Frequency of Patient Contact with Health Care Personnel and Visitors: Implications for Infection Prevention
Abstract:Background: Contact with health care workers may be an important means of infection transmission between patients, yet little is known about patterns of patient contact with staff and visitors in hospitals. In a cross-sectional study, the frequency, type, and duration of contacts made by health care workers, other hospital staff, and visitors to patients in acute care settings were documented.
Methods: Patients were observed in seven units of three academic hospitals, with recording of each occurrence of someone's entry into the patient's room. The health care worker's role, the duration of the visit, and the highest level of patient contact made were noted. Staff were also surveyed to determine their perception of how many patients per hour they come into contact with, how long they spend with patients, and the level of patient contact that occurs.
Findings: Hourly room entries ranged from 0 to 28 per patient (median, 5.5), and patients received visits from 0 to 18 different persons per hour (median, 3.5). Nurses made the most visits (45%), followed by personal visitors (23%), medical staff (17%), nonclinical staff (7%), and other clinical staff (4%). Visits lasted 1 to 124 minutes (median, 3 minutes for all groups). Persons entering patients' rooms touched nothing inside the room, only the environment, the patient's intact skin, or the patient's blood/body fluids 22%, 33%, 27%, and 18% of the time, respectively. Medical staff estimated visiting an average of 2.8 different patients per hour (range, 0.5–7.0), and nursing staff estimated visiting an average of 4.5 different patients per hour (range, 0.5–18.0).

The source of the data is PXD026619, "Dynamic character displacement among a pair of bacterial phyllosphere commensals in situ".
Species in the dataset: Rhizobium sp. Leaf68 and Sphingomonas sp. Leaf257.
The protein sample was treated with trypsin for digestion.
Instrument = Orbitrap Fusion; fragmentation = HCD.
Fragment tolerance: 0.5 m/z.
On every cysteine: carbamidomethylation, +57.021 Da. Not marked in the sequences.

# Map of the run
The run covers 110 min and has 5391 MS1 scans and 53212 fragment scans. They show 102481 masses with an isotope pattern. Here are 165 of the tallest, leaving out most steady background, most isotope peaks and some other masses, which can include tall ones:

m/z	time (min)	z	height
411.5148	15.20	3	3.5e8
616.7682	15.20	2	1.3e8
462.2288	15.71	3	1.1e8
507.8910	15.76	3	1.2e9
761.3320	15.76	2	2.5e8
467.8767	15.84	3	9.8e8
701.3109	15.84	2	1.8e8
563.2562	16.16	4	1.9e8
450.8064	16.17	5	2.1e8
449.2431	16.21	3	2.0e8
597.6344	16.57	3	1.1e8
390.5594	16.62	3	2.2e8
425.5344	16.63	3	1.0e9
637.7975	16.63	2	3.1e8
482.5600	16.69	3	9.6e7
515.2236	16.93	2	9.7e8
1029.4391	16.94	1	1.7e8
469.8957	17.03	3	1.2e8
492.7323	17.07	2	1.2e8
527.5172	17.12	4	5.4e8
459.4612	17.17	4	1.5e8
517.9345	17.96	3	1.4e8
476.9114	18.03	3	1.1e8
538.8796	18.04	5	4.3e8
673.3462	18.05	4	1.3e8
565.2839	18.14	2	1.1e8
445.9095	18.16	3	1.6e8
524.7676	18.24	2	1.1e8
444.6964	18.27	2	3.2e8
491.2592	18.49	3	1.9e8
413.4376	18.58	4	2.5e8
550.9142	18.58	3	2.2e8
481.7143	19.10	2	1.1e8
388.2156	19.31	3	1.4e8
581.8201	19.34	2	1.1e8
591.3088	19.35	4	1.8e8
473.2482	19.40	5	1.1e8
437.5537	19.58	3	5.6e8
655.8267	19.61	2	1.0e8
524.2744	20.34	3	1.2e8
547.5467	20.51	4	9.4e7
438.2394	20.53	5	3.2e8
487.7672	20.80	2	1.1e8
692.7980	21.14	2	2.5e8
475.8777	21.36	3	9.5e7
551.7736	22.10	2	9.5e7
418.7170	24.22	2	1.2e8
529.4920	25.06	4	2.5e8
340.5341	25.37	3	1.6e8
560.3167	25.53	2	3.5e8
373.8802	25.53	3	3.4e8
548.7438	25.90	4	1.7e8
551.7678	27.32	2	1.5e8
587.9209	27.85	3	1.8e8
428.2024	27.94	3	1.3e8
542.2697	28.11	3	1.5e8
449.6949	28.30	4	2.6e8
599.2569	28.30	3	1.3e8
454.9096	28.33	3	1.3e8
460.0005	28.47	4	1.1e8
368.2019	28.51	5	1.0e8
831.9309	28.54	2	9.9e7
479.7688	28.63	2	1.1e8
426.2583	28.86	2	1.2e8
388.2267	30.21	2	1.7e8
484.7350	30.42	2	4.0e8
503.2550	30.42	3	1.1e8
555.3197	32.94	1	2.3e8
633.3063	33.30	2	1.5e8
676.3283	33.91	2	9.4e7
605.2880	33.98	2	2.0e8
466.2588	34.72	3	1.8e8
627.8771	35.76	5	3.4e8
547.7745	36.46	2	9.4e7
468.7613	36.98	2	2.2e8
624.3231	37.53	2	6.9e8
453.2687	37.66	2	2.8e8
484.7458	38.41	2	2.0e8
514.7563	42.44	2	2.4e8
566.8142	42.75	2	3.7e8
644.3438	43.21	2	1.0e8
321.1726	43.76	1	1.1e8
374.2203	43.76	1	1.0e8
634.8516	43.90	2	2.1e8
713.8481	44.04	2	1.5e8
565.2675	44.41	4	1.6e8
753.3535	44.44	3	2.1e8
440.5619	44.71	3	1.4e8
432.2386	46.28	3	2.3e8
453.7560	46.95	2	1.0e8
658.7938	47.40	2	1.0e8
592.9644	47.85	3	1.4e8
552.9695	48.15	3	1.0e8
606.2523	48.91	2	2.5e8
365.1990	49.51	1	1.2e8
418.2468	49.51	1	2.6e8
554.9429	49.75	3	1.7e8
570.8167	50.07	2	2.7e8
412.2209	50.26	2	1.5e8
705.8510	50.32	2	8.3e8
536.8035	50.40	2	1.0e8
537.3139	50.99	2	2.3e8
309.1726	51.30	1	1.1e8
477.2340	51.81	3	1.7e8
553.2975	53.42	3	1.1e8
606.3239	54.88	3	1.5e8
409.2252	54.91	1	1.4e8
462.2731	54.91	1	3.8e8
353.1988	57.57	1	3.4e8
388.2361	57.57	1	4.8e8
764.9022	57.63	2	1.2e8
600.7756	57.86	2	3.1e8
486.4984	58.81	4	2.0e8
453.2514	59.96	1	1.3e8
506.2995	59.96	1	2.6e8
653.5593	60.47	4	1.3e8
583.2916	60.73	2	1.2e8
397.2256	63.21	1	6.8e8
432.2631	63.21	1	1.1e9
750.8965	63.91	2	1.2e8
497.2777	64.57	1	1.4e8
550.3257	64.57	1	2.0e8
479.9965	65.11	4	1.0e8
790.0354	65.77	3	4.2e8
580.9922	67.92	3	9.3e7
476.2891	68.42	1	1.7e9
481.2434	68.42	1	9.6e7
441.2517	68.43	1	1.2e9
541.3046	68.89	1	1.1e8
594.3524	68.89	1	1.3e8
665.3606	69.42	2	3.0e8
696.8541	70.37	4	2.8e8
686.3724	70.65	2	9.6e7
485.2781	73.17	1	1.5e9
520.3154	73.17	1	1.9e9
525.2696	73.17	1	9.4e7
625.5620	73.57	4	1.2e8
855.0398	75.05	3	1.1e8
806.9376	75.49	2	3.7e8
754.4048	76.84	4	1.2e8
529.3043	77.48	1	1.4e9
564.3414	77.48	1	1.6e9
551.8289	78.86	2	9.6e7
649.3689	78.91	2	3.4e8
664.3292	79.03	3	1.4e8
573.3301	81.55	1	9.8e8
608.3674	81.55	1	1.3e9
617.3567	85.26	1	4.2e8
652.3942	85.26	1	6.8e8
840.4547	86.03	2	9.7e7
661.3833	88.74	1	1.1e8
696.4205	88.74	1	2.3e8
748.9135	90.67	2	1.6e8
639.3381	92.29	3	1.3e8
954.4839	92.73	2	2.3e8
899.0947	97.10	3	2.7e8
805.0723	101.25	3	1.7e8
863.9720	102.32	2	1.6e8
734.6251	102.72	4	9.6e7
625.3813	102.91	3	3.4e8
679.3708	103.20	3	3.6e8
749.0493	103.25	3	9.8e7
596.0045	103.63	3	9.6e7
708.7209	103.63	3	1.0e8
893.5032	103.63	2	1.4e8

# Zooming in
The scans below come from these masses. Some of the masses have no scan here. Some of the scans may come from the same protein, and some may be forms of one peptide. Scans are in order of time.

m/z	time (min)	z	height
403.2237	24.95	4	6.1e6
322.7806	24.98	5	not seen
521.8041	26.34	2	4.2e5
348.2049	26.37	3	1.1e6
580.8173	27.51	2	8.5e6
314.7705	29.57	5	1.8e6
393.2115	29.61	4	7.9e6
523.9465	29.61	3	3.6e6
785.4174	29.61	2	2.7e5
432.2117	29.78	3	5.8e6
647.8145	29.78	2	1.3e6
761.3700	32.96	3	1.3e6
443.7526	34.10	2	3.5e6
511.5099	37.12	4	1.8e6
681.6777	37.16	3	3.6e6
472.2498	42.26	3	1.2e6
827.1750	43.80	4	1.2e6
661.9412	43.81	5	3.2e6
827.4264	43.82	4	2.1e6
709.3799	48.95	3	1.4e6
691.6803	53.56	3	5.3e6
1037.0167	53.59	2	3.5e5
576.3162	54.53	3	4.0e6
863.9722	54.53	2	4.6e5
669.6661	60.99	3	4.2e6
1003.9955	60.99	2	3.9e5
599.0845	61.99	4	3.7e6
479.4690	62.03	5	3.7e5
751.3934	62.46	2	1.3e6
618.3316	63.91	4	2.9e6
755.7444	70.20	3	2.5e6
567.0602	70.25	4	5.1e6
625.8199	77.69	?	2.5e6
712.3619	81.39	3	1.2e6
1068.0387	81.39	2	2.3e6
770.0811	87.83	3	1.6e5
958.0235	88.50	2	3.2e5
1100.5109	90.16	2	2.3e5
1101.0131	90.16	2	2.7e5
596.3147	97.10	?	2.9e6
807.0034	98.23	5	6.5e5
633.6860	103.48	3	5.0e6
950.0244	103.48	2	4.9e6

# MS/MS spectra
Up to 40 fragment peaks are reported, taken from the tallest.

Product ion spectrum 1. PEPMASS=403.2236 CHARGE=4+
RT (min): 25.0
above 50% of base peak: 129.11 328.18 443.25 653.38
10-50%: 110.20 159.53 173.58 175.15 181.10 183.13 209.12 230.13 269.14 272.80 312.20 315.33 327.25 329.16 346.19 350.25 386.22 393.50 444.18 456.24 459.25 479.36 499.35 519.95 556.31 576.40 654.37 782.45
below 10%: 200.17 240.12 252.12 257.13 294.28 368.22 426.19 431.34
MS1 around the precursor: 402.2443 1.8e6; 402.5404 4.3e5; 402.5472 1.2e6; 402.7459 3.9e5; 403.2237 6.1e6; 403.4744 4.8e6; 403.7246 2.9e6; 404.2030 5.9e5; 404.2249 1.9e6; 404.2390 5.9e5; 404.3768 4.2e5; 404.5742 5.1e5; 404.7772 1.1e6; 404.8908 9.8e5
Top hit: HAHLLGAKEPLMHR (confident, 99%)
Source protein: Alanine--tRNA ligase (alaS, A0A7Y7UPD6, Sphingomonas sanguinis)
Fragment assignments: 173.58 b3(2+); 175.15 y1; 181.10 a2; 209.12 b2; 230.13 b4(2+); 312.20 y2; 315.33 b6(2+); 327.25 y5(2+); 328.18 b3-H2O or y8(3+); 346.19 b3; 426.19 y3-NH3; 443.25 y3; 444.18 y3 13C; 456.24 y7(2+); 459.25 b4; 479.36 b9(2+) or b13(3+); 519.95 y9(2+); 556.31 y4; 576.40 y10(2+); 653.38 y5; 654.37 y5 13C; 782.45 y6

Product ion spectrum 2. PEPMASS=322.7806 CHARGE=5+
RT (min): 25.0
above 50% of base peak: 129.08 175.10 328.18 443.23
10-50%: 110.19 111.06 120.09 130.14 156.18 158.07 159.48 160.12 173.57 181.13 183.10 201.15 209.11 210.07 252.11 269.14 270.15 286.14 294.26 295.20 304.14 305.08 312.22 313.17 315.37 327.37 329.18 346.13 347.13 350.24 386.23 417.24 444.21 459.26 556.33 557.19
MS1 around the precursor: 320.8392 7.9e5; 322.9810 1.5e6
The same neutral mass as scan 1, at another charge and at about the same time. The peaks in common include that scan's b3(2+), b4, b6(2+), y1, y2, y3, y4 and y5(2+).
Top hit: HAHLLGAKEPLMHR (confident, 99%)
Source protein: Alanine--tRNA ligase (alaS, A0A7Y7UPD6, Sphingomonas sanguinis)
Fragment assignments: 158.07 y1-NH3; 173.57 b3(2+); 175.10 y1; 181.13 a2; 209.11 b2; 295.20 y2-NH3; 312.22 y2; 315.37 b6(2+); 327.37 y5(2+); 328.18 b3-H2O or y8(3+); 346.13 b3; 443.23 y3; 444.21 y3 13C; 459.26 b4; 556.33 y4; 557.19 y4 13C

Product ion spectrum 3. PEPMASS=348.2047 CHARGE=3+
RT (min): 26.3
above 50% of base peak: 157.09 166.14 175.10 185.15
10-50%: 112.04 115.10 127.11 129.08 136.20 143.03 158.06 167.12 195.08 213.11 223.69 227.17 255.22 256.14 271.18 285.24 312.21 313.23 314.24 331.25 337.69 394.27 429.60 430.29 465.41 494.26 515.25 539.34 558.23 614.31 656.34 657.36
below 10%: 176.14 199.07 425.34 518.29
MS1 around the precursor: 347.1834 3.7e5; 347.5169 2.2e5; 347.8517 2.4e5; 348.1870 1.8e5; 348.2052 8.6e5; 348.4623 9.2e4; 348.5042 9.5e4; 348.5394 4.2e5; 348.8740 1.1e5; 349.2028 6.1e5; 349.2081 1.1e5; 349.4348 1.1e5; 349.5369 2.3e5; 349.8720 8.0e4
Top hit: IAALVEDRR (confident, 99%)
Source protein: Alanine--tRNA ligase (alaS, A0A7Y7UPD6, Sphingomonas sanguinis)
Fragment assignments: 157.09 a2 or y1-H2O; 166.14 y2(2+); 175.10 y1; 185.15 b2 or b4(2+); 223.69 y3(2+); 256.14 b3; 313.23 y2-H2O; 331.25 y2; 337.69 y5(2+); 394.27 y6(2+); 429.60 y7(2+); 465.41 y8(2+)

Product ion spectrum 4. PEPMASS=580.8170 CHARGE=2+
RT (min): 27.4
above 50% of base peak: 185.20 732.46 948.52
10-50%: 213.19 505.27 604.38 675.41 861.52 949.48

Conclusions: Examining patterns of patient contact may improve understanding of transmission dynamics in hospitals. New transmission models should consider the roles of health care workers beyond patients' assigned nurses and physicians.
Document Type: Research Article
Publication date: December 1, 2012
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